Sri Lankan woman looking forward to a more sustainable future

Tommaso Meli

After six months working in the television industry Amy Hill understands what makes a good story. She has now refocused her life on social action but is keen to keep her old story hunting skills sharp. Read what she wrote for Active Citizens International Study Visit live.

'It's been four days since returning from Sri Lanka and I miss it the minute I wake up! The experience blew my initial expectations out of the window. I don't think I have ever felt so closely connected to 30-something random individuals from around the world in such a short space of time.

My new Sri Lankan name, 'Ama', is quite fitting...'Enlightened'.

Our community visit centred around five environmental projects currently supported by a group of Active Citizens based in Kandy, Sri Lanka's second largest city after Colombo.

We visited a school where an 'Environmental Scouts' project amongst its young pupils provides ownership and understanding of the importance of waste management and sustainability. Encouraged through the shared knowledge of making compost and growing their own food resources, pupils become better prepared for a greener future.

In conjunction with this, we visited an elderly farmer who has taken sustainability to his own impressive level by growing and maintaining a large herb garden - both for food and medicinal purposes. Active Citizens in Kandy are now on a mission to incorporate his work into schools and increase knowledge amongst its pupils.

An eye-opening trip

Further into the visit we took an eye-opening trip into the granite and limestone mines. This seemed to be quite a complicated issue that tangled itself in moral dilemmas and shed light on the consequences of excluding a community during decision-making.

Problems that had occurred due to these mines included sound pollution, air pollution, earth slips and destructive vibrations. To tackle air pollution, local governments replaced old methods of mining with new technologies but these new machines required fewer workers and so several miners lost their jobs.

Similarly, vibrations caused cracks and damages to the homes of local residents and as a result they were offered new homes; the majority of which were refused, due to sentimental attachment. During our discussions with the local Active Citizens it was pointed out that residents needed a 'voice' as they seemed to be excluded from any official decision-making. This stayed with me and reminded me that any actions I take in the future have to be done with the communities best interests at heart.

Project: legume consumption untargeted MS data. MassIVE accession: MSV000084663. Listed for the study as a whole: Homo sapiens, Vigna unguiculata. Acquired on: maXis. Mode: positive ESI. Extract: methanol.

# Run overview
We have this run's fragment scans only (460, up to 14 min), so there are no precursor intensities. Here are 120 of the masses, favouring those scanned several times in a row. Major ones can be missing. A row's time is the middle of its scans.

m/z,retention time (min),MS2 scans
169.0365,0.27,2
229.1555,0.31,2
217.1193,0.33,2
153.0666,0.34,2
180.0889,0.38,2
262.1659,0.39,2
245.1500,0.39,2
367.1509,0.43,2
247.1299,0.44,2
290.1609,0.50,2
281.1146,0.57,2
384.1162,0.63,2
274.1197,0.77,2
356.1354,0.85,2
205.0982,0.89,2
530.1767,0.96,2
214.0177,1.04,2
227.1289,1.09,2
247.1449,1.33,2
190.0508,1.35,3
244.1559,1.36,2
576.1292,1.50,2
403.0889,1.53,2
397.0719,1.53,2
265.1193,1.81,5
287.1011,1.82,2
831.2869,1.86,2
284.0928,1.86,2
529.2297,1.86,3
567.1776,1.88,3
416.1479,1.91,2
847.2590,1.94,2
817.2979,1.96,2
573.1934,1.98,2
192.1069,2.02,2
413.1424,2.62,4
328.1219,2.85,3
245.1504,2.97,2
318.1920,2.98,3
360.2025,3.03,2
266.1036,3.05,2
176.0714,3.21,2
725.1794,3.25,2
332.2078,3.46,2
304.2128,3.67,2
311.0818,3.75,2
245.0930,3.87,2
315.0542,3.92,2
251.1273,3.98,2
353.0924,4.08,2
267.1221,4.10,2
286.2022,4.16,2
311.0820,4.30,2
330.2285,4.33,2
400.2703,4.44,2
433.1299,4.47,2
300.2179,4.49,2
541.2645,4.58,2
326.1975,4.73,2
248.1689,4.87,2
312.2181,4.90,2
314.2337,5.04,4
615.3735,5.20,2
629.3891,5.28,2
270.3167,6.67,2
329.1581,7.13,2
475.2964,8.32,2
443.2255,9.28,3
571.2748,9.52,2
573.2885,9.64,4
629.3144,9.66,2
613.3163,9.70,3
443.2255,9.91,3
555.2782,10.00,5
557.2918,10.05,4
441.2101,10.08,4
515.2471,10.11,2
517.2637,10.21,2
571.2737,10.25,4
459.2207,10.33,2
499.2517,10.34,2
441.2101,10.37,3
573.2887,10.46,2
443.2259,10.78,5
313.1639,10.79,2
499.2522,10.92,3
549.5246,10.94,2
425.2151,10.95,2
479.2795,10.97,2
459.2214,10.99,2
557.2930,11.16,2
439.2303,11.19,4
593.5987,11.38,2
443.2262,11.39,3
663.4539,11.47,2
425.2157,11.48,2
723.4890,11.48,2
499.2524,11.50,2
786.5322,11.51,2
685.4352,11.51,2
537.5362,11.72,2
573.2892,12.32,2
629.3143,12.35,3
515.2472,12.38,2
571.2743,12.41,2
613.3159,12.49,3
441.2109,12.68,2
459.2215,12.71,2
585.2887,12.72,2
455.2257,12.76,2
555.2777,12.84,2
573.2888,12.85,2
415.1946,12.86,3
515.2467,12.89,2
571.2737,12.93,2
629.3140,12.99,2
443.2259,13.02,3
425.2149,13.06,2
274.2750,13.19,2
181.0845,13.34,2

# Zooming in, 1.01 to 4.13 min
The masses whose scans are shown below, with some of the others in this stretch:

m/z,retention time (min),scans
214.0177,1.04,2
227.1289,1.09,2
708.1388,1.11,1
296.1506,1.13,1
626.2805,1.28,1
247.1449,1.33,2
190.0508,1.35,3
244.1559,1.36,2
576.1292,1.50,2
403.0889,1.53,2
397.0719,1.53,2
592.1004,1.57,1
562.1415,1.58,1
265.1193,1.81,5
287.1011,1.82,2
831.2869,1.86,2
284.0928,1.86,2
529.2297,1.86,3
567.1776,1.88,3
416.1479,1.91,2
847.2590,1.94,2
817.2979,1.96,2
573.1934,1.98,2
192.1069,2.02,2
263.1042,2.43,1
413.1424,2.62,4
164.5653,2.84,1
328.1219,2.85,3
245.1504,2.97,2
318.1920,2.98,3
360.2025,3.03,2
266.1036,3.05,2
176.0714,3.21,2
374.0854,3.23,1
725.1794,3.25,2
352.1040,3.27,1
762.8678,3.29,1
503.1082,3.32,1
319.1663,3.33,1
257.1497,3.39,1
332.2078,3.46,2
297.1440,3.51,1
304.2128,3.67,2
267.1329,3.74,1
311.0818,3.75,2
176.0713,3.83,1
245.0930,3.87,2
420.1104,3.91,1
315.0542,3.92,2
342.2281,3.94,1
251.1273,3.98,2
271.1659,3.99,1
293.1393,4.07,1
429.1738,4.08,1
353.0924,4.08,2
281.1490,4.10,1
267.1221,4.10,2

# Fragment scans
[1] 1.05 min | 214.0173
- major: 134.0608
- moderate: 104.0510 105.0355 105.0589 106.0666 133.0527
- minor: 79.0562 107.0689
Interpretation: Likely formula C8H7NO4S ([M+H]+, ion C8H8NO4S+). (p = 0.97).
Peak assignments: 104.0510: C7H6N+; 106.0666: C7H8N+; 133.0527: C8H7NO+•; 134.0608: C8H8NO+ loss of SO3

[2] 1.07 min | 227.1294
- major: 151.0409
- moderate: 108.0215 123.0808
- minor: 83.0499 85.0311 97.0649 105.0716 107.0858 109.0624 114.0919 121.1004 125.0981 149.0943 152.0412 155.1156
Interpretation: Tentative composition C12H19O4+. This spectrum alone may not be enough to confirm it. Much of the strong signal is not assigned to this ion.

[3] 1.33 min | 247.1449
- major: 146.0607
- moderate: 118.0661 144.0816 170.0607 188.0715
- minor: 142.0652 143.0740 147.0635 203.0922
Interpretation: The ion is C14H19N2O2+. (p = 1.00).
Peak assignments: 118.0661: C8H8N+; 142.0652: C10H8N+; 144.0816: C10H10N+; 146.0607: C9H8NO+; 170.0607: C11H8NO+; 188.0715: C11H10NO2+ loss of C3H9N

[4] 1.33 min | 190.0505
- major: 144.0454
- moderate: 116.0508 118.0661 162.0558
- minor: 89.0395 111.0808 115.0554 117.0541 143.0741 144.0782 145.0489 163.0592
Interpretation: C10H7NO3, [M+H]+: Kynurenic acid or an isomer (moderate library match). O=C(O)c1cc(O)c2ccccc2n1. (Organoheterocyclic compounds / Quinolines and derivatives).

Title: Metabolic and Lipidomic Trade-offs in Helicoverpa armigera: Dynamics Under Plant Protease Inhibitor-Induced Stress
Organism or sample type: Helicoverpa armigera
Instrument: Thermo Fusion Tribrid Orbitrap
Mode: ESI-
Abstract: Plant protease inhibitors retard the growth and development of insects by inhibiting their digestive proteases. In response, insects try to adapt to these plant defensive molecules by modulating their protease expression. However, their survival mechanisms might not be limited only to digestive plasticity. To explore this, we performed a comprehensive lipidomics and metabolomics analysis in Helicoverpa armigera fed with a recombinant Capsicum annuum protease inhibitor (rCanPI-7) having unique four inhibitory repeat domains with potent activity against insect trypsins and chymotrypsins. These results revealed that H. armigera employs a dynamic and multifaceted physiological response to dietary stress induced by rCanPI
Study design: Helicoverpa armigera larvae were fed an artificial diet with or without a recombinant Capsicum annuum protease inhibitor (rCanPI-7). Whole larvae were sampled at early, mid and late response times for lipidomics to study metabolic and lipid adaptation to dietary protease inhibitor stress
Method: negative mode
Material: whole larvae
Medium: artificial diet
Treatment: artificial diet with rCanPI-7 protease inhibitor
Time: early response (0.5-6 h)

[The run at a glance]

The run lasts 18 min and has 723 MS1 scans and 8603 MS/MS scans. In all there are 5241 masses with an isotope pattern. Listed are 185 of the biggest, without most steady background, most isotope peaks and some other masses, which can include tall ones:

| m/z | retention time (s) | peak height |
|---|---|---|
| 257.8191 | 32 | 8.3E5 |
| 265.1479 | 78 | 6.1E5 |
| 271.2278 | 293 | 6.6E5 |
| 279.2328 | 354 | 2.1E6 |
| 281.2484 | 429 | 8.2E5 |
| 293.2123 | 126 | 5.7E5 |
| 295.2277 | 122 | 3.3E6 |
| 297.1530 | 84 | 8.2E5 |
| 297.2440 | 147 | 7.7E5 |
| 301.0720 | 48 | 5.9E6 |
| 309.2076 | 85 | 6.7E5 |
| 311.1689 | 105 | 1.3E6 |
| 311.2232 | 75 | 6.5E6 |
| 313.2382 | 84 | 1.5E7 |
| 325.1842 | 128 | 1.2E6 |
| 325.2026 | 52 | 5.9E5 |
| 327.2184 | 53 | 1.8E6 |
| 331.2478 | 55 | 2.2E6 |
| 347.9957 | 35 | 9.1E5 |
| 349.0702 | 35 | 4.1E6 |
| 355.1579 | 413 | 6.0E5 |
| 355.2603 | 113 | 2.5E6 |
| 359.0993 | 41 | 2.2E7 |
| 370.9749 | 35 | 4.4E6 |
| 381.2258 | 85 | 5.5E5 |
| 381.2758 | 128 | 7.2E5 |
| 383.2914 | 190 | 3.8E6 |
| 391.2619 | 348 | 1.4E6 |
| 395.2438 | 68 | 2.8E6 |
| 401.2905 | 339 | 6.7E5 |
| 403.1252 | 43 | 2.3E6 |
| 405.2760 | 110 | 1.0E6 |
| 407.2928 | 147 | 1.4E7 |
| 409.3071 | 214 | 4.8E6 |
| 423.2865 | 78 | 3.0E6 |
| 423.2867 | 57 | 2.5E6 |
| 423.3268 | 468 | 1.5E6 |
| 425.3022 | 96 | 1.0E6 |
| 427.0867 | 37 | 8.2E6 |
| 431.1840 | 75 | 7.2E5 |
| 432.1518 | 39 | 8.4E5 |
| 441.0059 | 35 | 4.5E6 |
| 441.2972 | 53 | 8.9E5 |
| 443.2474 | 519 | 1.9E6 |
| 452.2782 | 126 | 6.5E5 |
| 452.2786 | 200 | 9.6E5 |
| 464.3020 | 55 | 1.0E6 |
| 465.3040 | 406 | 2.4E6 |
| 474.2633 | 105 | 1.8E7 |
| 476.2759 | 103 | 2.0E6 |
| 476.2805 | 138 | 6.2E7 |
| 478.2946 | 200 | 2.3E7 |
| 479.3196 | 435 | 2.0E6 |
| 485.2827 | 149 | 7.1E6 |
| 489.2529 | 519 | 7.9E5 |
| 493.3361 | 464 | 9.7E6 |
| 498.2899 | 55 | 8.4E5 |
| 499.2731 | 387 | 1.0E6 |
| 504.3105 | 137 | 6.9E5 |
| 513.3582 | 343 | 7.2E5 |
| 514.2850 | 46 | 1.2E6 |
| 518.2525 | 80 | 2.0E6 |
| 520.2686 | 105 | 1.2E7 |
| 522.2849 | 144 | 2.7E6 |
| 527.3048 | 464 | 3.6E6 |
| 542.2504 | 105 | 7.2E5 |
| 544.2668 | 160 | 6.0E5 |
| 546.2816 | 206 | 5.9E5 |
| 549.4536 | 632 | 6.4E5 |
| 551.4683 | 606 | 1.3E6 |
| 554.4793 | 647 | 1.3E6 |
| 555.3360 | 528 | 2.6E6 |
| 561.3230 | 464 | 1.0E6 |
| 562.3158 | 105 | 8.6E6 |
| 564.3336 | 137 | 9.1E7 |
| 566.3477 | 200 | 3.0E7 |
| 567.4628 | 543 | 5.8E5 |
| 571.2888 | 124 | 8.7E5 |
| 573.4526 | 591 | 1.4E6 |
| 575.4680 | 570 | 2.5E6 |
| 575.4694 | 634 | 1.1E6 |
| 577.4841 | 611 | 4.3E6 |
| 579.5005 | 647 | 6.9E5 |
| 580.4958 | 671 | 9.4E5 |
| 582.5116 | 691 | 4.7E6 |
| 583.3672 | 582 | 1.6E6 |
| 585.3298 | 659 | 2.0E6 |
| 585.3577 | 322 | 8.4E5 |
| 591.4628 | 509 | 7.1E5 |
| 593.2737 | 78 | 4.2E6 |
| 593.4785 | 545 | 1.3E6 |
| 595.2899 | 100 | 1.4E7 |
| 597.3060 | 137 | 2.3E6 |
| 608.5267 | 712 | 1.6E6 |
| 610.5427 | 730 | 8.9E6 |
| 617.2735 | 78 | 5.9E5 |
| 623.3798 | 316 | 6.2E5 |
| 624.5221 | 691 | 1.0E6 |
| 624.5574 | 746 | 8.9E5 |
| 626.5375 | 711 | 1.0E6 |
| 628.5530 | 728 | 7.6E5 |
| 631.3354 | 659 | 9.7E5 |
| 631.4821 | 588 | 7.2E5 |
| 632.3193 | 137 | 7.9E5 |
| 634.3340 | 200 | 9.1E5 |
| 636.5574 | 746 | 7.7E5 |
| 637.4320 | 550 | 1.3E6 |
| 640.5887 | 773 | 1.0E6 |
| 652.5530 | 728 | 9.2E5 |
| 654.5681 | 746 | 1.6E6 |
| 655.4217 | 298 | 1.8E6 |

Reality hits home

Cleaning up a large riverbank was one of the biggest tasks during our community visit and probably one of the darkest. Coming face to face with a used syringe lying on a bed of sand brought home the reality of how important it is to raise awareness and educate people on the outcomes of poor waste management. The amount of rubbish was overwhelming and our action felt like a small pinprick.

Words cannot do this ISV experience justice. Not only do I have a better understanding of the motions and processes needed to put a social action into ACTION but I now feel as though young people beyond the UK and across the globe have got my back and are cheering me on. It's moral support at it's best!'

We discovered that a lack of awareness and resources were the biggest hindrances for a cleaner environment and local active citizens are now on a campaigning mission to reduce the amount of waste thrown into the river.

Surprisingly the majority of rubbish found was made up of clothing and I was dumbfounded to learn that smaller garment factories in Sri Lanka deposited their defect materials into the river! We spoke with local active citizens and suggested that they target these factories with a social entrepreneurship in mind. Materials could be collected and fashionably recycled - let's hope this goes forward!

Last but not least we gained a small insight into some leadership programs taking place in under privileged schools. These schools provided education for children of labour workers on low income and I was under the impression that these workshops were in place to tackle the stigma associated with the words 'under-privileged'. It was an interesting concept that I think can be applied to many social action areas.